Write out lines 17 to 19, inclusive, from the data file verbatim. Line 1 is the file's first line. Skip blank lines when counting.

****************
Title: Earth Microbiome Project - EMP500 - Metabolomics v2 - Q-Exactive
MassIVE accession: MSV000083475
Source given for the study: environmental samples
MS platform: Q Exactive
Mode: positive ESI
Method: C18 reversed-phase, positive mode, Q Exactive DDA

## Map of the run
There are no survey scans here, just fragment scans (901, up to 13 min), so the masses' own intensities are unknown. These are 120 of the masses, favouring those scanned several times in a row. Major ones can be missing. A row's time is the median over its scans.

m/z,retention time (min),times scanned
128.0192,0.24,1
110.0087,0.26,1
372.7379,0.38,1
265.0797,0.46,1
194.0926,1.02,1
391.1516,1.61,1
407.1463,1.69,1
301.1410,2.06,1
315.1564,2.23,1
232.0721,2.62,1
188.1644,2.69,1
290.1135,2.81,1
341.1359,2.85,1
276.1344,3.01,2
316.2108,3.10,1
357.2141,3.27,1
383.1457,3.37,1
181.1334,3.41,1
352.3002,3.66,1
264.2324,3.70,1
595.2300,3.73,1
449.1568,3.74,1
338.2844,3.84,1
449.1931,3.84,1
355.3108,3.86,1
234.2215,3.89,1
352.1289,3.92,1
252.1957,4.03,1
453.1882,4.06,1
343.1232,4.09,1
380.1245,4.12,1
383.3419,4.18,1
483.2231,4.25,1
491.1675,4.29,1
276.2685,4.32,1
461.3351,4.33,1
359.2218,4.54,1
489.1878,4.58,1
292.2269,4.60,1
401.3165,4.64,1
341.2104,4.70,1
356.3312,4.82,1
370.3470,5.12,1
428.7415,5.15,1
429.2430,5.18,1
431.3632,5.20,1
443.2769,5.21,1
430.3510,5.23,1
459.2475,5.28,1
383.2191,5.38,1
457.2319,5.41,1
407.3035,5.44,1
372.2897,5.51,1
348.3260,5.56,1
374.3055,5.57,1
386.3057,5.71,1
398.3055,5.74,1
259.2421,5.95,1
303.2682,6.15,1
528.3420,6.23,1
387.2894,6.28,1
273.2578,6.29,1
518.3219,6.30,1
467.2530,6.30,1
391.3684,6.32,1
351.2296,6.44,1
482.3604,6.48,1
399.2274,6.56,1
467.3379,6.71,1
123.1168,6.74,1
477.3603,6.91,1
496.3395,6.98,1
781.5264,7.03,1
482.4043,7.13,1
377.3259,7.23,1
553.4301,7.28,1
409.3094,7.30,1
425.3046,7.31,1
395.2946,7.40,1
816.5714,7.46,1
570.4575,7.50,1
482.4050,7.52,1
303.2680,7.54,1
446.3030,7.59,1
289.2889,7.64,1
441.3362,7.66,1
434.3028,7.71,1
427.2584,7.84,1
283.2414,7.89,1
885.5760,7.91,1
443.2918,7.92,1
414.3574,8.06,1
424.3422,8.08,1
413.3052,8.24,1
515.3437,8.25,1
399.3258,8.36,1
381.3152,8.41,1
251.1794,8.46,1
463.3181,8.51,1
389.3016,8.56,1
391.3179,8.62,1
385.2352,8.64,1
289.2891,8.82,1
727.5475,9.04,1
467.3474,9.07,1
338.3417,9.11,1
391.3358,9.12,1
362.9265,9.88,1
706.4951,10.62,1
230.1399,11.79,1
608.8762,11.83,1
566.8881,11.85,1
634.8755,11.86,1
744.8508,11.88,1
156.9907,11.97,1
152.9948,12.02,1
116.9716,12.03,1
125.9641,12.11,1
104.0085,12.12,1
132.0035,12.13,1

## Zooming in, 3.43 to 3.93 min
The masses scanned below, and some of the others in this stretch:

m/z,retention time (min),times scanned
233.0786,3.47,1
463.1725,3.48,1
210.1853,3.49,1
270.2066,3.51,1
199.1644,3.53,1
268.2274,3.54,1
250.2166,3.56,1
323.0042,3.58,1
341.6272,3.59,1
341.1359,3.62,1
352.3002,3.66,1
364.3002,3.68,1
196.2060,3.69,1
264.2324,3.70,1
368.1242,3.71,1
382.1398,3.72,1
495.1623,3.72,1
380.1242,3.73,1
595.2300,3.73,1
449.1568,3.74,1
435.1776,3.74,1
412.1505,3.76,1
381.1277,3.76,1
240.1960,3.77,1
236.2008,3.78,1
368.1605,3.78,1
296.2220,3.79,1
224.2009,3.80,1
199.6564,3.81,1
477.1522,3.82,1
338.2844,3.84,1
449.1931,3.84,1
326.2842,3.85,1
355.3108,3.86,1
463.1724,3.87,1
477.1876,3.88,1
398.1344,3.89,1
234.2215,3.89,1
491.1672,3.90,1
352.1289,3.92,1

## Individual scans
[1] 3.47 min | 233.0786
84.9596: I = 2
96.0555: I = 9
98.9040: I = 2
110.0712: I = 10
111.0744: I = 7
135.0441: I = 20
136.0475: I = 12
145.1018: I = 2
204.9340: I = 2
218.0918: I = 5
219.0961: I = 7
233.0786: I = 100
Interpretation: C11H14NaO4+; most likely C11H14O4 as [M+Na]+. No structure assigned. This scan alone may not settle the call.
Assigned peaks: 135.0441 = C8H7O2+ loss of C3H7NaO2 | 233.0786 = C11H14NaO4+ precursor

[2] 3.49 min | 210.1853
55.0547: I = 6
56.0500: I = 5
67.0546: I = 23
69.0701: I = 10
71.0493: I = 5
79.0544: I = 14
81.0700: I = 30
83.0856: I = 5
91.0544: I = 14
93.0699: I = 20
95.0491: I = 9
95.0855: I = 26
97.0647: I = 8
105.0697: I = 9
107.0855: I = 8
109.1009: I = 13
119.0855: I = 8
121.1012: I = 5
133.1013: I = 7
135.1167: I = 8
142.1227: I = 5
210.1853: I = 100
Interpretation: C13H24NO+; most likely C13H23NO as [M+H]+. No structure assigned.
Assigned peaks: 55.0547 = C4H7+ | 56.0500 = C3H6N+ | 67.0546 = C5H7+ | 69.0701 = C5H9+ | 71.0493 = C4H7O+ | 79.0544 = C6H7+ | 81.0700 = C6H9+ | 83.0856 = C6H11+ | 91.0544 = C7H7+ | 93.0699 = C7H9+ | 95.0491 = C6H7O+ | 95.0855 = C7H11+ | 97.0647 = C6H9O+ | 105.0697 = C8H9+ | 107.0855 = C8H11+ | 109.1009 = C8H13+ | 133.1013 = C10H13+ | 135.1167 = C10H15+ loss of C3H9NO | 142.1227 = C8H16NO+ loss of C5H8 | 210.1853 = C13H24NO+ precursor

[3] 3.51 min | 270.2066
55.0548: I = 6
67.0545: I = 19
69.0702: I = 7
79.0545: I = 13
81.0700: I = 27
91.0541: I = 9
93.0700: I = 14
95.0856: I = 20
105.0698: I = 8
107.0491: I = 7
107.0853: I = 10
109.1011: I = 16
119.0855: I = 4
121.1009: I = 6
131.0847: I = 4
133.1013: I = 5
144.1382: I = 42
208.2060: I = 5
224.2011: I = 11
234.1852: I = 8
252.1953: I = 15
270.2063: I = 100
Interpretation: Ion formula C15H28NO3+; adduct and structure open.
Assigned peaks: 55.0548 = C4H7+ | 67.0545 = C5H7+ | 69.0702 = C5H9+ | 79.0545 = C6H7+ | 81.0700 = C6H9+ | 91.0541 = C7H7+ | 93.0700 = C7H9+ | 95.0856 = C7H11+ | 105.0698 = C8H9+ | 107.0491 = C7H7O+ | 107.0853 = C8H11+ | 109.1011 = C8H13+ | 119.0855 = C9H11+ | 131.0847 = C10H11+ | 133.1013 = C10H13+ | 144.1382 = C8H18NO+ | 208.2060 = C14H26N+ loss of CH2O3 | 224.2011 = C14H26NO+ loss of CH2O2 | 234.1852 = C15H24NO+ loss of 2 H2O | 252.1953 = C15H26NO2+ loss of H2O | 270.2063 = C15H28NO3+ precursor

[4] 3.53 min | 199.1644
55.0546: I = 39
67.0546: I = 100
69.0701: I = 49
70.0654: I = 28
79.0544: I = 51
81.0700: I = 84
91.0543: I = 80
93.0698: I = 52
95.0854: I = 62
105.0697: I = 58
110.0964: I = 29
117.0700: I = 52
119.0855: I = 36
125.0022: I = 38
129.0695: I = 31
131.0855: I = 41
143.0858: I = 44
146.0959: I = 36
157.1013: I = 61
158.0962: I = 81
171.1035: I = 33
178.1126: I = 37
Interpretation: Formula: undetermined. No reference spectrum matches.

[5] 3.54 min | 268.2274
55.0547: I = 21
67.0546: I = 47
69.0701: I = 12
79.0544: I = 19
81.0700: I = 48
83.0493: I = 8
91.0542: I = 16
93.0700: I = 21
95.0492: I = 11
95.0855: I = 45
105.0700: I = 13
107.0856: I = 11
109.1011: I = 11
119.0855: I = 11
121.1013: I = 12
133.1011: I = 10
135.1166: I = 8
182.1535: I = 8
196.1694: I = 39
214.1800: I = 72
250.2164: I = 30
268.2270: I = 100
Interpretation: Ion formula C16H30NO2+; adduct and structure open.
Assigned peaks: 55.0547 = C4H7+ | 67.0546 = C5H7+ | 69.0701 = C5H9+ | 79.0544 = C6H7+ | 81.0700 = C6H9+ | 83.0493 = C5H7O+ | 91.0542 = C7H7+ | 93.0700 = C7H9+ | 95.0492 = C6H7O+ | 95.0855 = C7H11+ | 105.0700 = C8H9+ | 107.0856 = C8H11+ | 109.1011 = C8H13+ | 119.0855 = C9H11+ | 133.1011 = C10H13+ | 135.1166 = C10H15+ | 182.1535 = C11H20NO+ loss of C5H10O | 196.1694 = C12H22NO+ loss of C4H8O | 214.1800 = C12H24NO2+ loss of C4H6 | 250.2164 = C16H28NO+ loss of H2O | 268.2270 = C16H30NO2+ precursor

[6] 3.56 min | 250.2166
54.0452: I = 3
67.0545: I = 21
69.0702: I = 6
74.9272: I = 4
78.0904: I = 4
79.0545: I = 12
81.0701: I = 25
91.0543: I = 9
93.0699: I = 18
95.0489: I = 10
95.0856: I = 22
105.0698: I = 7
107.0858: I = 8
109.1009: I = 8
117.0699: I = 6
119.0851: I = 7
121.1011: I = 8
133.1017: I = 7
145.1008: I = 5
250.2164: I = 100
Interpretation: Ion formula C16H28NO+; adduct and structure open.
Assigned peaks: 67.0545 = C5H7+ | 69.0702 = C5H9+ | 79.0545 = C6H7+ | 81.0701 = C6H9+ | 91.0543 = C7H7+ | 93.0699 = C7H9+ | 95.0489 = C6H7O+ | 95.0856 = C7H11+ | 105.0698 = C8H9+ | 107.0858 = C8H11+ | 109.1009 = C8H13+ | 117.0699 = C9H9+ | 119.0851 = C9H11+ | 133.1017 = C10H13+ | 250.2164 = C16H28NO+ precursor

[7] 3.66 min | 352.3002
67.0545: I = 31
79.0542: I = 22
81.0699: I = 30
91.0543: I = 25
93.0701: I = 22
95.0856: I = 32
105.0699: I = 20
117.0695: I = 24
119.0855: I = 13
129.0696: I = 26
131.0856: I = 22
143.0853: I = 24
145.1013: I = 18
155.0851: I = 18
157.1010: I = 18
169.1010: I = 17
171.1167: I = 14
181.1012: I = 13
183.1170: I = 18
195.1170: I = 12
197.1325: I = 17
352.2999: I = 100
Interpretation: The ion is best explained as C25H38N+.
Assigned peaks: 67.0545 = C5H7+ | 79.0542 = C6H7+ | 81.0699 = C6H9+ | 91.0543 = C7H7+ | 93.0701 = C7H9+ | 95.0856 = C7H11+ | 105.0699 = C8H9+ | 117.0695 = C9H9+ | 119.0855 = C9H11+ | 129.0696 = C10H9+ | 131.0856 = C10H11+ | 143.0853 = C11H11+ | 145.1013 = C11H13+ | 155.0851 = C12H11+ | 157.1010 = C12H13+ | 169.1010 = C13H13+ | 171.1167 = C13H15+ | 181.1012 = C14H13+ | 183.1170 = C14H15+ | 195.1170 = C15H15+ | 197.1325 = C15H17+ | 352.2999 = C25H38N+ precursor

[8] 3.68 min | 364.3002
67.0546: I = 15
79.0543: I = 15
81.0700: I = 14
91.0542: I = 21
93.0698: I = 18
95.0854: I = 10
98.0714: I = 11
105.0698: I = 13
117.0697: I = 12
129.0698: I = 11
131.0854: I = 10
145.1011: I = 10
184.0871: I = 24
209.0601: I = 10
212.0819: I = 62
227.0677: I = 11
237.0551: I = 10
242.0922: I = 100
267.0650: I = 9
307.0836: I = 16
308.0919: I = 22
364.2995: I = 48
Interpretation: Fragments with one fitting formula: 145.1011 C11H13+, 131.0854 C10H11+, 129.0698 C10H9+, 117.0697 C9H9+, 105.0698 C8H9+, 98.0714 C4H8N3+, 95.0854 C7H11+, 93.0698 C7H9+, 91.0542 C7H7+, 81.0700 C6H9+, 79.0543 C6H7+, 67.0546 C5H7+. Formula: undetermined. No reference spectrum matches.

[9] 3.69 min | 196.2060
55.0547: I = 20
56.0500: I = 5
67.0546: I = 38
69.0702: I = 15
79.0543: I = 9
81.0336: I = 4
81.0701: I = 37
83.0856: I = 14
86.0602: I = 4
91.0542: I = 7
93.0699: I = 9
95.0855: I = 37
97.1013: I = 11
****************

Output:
301.1410,2.06,1
315.1564,2.23,1
232.0721,2.62,1